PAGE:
“I am who I am, take it or leave it,” Hart declared in his speech, dropping out of the race. “And, frankly, I'm pretty happy with who I am.”

But by trying to convince people he was not weird—which is itself inherently weird—Hart appeared deeply ambivalent about the job he was campaigning for. "Only half of me wants to be president," he said, according to another Times article. "The other half wants to go write novels in Ireland.”

He tried to frame this as a virtue: The public should care about what the president says or does, not who the person was. But voters are naturally drawn to people they like. Donald Trump, beyond the extramarital affairs, is nearly Hart's polar opposite—he demonstrated next to no command of the issues during his campaign, but weathered scandal after scandal because he was able to make the Republican base feel that it could trust him, despite his documented history of saying things that weren't true. Hart created no such bond of trust.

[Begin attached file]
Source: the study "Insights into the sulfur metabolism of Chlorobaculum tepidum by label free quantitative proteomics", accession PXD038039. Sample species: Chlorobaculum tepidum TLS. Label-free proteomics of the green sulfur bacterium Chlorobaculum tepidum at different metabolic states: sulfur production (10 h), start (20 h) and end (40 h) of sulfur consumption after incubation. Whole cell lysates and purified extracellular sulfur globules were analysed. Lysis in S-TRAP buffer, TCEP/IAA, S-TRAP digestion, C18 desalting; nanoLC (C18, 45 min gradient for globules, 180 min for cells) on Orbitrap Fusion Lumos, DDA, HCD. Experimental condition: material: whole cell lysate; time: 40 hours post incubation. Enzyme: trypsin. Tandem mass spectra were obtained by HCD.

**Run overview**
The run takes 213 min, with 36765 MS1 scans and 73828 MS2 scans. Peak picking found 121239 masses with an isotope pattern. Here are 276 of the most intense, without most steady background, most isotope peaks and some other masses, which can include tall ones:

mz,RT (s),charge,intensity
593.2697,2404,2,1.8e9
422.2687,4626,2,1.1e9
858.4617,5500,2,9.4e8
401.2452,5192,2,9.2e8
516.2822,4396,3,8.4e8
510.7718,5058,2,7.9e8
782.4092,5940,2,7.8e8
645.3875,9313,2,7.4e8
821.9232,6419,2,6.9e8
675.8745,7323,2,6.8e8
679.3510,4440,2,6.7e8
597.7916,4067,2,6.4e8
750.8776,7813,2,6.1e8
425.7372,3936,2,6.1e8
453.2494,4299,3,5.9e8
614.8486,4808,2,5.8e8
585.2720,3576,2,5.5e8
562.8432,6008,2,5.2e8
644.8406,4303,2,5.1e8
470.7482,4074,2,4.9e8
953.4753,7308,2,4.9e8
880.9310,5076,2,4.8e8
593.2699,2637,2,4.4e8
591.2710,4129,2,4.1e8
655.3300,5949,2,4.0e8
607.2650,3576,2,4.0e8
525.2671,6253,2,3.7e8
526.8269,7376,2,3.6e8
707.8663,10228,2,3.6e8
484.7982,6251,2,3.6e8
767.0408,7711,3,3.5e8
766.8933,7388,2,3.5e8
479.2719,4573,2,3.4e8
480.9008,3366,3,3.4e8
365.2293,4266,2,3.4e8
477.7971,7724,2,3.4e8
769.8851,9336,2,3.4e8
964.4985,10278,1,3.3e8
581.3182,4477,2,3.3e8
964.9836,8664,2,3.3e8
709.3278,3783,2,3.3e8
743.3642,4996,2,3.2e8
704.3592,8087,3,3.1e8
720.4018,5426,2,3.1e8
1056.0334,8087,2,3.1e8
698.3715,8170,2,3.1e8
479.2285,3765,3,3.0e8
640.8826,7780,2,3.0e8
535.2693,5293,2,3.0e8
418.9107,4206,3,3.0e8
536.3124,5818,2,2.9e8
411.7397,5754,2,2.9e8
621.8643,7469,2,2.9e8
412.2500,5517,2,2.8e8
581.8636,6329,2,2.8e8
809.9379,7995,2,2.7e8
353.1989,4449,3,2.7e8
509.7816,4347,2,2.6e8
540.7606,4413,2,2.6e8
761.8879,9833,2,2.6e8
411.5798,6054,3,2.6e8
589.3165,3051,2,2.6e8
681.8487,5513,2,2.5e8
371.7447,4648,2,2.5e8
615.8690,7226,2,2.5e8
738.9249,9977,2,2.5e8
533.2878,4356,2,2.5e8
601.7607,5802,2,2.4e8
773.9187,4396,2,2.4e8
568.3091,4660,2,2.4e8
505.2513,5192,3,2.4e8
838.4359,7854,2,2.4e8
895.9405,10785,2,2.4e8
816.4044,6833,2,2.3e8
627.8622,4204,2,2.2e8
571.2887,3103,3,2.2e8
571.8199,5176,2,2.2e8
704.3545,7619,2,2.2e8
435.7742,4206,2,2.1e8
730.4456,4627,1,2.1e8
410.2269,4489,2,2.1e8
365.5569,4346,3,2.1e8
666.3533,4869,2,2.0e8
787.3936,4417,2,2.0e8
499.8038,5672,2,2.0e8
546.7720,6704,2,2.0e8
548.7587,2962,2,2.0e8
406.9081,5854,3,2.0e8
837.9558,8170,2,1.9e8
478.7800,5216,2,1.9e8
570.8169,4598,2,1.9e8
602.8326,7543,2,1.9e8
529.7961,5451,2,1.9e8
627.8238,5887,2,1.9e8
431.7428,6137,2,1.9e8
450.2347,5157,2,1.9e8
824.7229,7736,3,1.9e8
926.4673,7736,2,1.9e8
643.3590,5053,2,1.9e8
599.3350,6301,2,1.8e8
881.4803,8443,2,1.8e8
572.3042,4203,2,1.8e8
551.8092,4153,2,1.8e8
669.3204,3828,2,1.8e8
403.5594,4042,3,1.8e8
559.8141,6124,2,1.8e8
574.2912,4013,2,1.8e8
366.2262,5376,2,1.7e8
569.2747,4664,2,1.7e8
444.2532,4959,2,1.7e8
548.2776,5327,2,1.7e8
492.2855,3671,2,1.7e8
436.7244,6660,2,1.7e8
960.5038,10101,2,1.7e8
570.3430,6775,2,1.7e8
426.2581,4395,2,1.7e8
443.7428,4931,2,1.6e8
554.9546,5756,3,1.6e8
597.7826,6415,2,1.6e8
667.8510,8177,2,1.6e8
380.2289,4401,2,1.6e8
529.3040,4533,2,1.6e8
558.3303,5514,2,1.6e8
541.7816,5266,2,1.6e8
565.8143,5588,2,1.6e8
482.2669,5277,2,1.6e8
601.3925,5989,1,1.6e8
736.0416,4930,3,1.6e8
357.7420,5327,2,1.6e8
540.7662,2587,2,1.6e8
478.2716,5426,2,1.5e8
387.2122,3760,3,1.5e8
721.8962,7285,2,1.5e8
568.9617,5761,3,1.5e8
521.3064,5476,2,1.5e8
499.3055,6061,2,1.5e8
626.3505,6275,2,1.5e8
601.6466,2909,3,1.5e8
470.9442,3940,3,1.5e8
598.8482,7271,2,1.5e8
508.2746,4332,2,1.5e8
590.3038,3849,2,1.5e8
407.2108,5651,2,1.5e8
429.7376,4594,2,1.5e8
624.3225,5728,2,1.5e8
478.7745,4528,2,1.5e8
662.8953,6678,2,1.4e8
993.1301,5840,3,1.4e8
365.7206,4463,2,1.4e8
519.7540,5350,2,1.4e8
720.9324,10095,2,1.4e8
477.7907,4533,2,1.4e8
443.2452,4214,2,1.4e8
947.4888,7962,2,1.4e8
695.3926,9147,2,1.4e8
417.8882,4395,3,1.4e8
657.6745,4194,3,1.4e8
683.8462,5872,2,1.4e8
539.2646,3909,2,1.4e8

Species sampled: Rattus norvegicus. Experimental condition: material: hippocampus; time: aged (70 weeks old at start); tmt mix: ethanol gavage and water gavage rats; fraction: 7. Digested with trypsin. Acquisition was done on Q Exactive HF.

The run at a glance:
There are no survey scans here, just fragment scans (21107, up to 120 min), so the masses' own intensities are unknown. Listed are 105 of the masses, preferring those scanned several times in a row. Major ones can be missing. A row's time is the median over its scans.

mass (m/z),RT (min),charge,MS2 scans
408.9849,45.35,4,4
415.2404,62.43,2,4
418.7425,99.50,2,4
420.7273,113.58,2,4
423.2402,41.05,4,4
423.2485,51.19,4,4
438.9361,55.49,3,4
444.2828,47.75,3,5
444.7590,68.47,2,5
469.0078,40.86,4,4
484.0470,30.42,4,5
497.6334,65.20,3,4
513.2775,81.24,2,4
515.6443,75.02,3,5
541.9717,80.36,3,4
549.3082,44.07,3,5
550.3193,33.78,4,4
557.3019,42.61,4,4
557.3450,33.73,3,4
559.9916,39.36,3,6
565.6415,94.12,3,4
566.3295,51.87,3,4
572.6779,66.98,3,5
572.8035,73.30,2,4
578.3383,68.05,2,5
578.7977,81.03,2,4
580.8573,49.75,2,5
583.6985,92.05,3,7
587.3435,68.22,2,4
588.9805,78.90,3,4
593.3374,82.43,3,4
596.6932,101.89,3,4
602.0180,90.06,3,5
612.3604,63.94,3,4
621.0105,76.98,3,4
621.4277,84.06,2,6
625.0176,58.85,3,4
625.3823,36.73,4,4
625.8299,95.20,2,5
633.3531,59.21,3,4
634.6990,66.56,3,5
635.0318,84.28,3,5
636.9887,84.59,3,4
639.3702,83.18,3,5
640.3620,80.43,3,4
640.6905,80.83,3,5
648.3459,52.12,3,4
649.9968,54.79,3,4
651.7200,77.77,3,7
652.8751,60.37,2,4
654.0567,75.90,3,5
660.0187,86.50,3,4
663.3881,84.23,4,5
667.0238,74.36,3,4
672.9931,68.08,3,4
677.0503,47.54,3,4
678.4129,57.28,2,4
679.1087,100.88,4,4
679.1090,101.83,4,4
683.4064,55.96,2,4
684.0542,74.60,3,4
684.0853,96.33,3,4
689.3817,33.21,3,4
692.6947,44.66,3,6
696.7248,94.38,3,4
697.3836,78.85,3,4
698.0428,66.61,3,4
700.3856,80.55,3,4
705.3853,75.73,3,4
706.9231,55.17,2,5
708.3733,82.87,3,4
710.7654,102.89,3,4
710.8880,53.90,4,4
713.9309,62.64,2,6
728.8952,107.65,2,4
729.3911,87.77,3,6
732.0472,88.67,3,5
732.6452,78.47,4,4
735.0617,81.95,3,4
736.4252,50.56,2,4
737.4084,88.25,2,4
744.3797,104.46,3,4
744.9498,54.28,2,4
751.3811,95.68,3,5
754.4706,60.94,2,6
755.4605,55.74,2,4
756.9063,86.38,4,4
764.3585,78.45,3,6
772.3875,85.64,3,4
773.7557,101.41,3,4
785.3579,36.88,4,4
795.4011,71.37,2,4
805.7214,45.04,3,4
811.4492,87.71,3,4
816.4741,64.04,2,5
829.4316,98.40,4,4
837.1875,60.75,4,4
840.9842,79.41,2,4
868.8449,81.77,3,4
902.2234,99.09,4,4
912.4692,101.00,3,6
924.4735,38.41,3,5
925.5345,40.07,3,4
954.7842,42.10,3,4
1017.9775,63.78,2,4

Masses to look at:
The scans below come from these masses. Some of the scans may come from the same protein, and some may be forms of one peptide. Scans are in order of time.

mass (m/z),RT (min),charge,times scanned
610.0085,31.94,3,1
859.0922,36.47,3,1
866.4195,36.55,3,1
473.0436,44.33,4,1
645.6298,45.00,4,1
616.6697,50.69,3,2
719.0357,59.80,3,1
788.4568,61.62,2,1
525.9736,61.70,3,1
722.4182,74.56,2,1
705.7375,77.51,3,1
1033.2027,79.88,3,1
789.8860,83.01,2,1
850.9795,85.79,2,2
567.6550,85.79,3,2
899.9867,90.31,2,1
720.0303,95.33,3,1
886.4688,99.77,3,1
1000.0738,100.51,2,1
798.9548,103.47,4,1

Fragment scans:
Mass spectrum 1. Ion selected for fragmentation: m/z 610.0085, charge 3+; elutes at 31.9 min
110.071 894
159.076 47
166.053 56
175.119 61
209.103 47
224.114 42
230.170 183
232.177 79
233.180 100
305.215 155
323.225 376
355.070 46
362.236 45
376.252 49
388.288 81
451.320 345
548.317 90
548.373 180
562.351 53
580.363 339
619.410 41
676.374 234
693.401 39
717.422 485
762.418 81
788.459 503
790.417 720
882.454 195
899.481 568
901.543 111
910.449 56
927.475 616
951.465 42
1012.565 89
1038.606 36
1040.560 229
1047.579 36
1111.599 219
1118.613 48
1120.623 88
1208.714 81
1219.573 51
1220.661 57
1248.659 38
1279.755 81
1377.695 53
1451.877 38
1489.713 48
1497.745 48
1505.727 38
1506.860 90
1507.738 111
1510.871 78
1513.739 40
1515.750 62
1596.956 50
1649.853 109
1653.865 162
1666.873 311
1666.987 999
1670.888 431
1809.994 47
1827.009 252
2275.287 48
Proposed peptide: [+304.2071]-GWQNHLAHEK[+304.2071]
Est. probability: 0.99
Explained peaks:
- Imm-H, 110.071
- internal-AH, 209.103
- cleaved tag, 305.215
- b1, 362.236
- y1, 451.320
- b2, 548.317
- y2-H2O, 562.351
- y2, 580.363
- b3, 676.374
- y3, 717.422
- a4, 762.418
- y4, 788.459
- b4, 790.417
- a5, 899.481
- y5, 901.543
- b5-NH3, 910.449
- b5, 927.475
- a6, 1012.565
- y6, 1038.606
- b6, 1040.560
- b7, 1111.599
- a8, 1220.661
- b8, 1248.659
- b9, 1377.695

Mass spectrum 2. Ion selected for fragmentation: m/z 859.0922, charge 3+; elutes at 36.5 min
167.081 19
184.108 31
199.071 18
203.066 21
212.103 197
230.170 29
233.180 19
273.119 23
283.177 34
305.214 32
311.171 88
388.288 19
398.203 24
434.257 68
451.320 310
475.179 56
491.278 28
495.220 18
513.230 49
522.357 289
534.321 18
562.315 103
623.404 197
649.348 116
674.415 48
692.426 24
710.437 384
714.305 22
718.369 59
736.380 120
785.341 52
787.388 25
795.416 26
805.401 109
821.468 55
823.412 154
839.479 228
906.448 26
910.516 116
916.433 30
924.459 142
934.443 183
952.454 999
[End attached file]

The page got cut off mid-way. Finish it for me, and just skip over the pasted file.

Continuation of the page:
"Everyone thought Hart was weird," Washington Post columnist Richard Cohen told Rolling Stone in 1988. "Define it how you want. We don't know how to write that… so you wait for the incident."

If you want to be a politician, chances are you have a vast internal emptiness that you seek to fill with external validation: In public, this might manifest in your running for president. But in private, that fundamental need plays out in more prurient, even sinister ways. Hart was not the first and certainly not the last male politician to burn the candle at both ends; his flaw was that his public character and charisma couldn't make up for his private shortcomings. That’s why Gary Hart’s lying and cheating brought him down in less than a week, whereas other politicians were able to get away with far worse scandals. Bill Clinton and Donald Trump, for all their sliminess, have the ability to charm, attract, and connect with people in a way Hart never could.

Hart wasn’t wrong that the public should value policies over a candidate's private life. But he failed to understand why Monkey Business would be such a big deal. People didn’t care because Hart was cheating. People cared because it finally confirmed—in glaring, embarrassing details—Hart’s gaping character flaws. Twenty years ago, the public wasn’t in the mood to look past those deficits in a presidential candidate, especially when the candidate didn’t appear to want the job that much. Times have changed.